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Kommentator first release

Howdy. After being disappointed with current comment systems for static websites I decided to develop very lightweight open source comment system for static websites. Today I am really happy to announce first pre-alpha version, so, without further ado, here it is: Kommentator Kommentator is open source, lightweight, dependency-free comments system for websites. Main focus are static websites or blogs, but it can be used on any website. Goals of this project: provide a hassle-free way to enable commenting on your blog/website so you can carry on with your life and blogging.

H2 Memory Leak

I became a witness to really weird behaviour of the H2 database recently: application heap would grow almost without limit. Why I say almost? Well, because now and then Garbage collection will reclaim a huge portion of memory and the application will run fine for a while. Since there was a lot of stuff component in the application, getting down to the bottom of it was really hard. I will save you trouble and and just share this link.

Installing Mozilla Talk (Coral Project)

Notes on how talk installation worked for me Prerequisites Target blog (website) url: Domain to host comments software: OS: Ubuntu 16.04 LTS Docker version: 1.12.6 Docker-compose version: 1.16.1 Version of Talk docker image: coralproject/talk:3.4.0 Installation First of all, you need to decide how access to talk server would be handled. Talk server exposes 5000 port in docker container for HTTP interface. I see following options:

Requirements: Good Comment System for Static Websites

Following up on previous previous post I am collecting here a requirements for good comment system for static websites, mainly blogs: Non-functional requirements Simple installation. This is one of the main requirements, you can furthe split it by: Number of server components needed to run. Less is better. Integration into static website Things like domains, SSL, reverse-proxy, etc. Performance. One of the reason for popularity of static website generators is that they provide really high preformance, comment system should also be performant, which can be split in two factors: Size JavaScript components Latency in receiving comment list from server Complexity of HTML layout Easy administration.

Need for Open Source Comment System for static websites

Current state of blogging After installing Hugo on this blog I came to the problem of enabling comments. In case you are not aware, Hugo is a static website generator. You write each post as a Markdown file and then run hugo “build” process to generate static HTML. “What?” I hear you ask. “Static HTML?” I see your lips saying while your eyes increase in size twofold. I have to agree that I also can feel the smell of 90’s when I hear about static HTML.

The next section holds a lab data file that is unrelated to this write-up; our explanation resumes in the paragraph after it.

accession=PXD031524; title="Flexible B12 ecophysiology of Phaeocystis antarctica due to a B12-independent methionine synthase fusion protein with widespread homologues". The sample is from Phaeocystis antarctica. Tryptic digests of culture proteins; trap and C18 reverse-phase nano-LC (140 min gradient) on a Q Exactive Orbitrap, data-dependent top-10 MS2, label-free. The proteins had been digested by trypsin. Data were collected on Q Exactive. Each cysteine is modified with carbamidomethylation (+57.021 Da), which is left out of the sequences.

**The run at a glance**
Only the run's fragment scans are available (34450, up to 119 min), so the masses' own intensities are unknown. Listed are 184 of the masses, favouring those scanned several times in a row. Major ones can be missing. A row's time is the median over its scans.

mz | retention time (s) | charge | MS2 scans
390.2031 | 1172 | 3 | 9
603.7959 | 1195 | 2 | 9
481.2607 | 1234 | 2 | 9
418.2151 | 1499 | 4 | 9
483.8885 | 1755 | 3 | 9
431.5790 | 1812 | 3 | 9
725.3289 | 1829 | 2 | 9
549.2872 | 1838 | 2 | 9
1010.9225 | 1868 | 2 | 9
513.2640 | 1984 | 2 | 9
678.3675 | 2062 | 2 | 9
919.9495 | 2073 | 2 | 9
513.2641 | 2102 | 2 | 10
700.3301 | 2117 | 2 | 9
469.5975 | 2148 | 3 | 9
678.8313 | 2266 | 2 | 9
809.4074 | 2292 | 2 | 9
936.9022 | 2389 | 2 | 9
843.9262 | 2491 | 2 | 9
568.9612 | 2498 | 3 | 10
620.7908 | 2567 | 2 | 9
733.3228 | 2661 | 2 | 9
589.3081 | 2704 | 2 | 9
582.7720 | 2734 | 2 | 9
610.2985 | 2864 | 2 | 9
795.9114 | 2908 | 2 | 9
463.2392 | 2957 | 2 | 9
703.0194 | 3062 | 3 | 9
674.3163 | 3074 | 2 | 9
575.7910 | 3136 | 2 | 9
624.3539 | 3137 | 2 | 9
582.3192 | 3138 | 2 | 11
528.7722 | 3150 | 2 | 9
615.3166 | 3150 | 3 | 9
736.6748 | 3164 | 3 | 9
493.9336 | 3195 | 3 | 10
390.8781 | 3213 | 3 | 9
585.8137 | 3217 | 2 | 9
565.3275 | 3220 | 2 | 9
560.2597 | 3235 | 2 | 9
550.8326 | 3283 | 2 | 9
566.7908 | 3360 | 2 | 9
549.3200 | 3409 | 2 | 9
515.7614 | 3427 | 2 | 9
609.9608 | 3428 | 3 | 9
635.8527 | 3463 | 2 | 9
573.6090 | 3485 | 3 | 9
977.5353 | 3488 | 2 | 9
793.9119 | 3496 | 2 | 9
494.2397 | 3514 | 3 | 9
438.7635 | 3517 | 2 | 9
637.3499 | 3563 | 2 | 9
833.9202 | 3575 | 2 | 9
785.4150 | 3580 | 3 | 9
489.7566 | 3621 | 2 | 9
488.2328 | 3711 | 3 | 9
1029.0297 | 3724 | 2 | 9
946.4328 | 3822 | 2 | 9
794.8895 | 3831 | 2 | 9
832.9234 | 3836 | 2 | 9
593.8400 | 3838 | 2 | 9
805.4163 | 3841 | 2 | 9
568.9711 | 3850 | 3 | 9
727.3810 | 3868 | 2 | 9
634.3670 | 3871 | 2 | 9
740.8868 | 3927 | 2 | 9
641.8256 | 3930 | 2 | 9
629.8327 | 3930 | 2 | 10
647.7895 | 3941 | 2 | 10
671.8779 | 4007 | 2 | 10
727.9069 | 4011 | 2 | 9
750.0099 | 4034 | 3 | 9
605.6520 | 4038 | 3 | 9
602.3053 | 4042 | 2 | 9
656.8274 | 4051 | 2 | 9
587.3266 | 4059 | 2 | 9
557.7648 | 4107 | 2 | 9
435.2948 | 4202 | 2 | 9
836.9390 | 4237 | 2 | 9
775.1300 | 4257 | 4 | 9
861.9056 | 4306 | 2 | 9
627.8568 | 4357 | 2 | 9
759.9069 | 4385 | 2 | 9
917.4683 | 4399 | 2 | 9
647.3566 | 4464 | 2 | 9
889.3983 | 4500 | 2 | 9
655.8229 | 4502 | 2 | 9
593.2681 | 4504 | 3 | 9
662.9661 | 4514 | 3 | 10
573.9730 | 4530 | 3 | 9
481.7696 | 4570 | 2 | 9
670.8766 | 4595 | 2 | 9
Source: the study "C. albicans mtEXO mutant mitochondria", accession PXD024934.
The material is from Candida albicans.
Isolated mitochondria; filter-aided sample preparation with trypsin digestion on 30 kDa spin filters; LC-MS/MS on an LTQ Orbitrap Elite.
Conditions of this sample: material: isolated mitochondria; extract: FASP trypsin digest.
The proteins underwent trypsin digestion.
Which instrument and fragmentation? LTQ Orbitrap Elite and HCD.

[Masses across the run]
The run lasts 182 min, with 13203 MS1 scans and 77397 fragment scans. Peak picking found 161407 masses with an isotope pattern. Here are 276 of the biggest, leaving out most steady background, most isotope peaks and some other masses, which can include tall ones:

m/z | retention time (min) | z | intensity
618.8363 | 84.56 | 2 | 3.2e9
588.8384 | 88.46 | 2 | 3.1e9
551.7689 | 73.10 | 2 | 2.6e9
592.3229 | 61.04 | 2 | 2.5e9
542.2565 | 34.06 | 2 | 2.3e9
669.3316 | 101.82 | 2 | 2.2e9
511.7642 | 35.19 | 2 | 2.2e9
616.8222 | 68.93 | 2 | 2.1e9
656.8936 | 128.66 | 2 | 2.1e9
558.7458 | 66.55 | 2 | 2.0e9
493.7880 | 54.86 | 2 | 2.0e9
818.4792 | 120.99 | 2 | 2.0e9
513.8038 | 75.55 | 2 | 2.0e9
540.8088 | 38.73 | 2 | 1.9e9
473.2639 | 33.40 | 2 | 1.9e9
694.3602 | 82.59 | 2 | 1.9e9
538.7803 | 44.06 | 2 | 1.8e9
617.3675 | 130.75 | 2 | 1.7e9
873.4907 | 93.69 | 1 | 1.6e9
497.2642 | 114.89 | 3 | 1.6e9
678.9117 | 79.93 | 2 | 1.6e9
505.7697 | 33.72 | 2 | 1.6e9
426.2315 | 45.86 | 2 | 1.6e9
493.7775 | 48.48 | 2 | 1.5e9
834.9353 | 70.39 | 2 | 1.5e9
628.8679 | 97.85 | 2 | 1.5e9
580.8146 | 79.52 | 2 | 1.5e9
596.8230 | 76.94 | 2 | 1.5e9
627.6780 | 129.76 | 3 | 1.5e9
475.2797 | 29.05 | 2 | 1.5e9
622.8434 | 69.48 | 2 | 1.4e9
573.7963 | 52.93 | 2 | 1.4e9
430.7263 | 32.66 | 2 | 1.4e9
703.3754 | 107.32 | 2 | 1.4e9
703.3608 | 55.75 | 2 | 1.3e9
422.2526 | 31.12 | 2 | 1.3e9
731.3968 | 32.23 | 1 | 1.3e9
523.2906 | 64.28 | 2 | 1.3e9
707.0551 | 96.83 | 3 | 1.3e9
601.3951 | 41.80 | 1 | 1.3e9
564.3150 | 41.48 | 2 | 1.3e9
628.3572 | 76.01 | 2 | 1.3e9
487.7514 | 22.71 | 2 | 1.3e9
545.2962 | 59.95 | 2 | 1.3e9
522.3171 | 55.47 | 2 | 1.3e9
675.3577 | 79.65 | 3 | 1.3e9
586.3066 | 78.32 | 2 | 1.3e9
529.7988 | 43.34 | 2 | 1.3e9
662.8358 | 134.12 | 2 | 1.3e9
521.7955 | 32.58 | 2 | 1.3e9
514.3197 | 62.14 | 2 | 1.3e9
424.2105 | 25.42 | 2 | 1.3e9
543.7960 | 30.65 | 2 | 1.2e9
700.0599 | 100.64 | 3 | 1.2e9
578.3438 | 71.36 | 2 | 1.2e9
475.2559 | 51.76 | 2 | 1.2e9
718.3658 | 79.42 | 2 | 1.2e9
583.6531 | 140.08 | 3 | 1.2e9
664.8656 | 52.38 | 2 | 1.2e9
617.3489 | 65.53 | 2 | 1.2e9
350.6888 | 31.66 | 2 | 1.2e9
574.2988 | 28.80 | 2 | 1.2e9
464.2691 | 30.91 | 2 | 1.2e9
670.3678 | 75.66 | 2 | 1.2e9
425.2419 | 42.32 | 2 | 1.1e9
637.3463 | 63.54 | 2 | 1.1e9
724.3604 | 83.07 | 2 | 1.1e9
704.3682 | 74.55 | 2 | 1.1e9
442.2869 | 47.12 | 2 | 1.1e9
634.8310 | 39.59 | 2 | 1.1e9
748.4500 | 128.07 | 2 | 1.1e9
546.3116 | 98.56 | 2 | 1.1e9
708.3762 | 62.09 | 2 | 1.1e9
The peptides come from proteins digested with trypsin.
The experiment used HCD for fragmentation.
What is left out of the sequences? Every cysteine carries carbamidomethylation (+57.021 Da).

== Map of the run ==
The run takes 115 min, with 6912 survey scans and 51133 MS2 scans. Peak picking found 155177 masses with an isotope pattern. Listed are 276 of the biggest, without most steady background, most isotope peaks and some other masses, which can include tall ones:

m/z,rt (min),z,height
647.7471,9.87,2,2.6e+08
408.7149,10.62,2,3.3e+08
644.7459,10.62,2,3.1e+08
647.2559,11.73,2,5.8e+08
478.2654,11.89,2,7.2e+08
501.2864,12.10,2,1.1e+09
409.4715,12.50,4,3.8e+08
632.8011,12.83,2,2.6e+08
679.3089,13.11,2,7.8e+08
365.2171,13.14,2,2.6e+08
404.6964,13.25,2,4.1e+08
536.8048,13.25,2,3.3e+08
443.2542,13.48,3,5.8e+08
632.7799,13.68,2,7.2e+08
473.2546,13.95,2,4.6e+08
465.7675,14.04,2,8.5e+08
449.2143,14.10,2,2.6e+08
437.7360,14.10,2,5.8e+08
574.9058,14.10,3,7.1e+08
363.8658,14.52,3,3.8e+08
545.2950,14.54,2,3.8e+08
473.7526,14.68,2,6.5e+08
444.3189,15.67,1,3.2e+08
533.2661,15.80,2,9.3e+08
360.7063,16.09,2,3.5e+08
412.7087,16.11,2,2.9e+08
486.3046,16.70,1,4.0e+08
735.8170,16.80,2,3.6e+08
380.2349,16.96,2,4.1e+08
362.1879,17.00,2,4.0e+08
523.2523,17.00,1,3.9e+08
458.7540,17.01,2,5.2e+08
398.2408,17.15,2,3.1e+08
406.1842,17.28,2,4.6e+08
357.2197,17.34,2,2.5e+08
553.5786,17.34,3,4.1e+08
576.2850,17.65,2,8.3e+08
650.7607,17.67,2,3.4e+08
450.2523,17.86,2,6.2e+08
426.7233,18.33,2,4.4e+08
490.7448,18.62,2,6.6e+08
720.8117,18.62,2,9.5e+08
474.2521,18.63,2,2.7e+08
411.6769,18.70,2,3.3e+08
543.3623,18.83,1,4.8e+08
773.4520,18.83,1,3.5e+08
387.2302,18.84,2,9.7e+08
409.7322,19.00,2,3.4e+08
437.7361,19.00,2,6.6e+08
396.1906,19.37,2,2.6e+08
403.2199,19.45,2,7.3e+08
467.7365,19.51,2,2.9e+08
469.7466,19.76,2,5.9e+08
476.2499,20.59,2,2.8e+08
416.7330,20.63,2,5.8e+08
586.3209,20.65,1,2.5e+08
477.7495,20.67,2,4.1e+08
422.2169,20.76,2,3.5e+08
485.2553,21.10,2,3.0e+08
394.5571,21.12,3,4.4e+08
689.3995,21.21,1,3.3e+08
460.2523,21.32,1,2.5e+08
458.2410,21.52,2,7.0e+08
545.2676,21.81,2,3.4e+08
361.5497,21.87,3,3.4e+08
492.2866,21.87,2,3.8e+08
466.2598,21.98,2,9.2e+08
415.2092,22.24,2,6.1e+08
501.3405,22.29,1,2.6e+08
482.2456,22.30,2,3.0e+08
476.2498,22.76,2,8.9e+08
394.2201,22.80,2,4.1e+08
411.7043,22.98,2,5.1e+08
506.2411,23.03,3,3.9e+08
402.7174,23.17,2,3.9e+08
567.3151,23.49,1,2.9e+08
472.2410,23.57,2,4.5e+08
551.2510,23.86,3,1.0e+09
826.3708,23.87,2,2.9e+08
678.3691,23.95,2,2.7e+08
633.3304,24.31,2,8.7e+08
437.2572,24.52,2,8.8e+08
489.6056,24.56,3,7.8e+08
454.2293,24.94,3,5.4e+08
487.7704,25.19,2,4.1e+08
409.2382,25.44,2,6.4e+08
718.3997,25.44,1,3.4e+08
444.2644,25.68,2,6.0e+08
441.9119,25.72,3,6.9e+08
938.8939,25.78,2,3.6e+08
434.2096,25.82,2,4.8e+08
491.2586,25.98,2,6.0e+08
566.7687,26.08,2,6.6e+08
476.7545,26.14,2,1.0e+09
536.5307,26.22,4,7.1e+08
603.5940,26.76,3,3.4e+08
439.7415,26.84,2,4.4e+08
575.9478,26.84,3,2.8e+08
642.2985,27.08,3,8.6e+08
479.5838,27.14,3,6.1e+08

Blog resurrection

This blog is ressurected. I have moved it to hugo since, lets face it, WordPress is really monster piece of software. It is interesting to see that last post here was in 2014. A lot of things have happened since that time: Stopped writing blog posts I’ve got married I have moved to another company That company went bust I moved to another company GoMedia where I am currently working.

Java 8 Features in a nutshell – Lambda expressions and method references

This is second post about Java 8 features in a nutshell. As you remember, last one was about Optional class. Today I am going to talk about one of the best features of Java 8 which will make your code better and easier to read: Lambda expressions. So what is lambda expression anyway? If you will sit back and think about evolution of development approach you can remember that first there was code, then there were functions, then there were modules and then OOP.

Java 8 Features in a nutshell - Optional

Hope everybody already know that Java 8 is out. It brings a lot of interesting features to make Java easier and more comfortable to use. I will try to talk through some of those features in a nutshell. Lets start with Optional class. As with all Java 8 features, Optional existed before the release, for example in Guava libraries. Optional class allows you to handle null checks in really nice way.

How to install vagrant and virtualbox on ubuntu/debian server

Recently I’ve been playing with Vagrant and I find it to be really useful. I decided even to give it a go on a live server so I can play with different environments safely. Usually I am using Vagrant on my laptop which is running Mac OS and installing it here is not a big problem. On ubuntu server on the other side, installation is not so straightforward, so I decided to create an ansible playbook to do that.

Grails 2.3 exclude class in json/xml renderer not working

Recently I started to play with Grails 2.3.4 and discovered a lot of nice features around REST, grails team did really good progress here. When I was playing I noticed that I always had “class” field in JSON returned to me by grails server when I checked the doc, it was saying that you need to setup JSON renderer like this in resources.groovy file: import // Place your Spring DSL code here beans = { deviceRenderer(JsonRenderer, Device) { excludes = ['class'] } } But when I tried it, it did not work.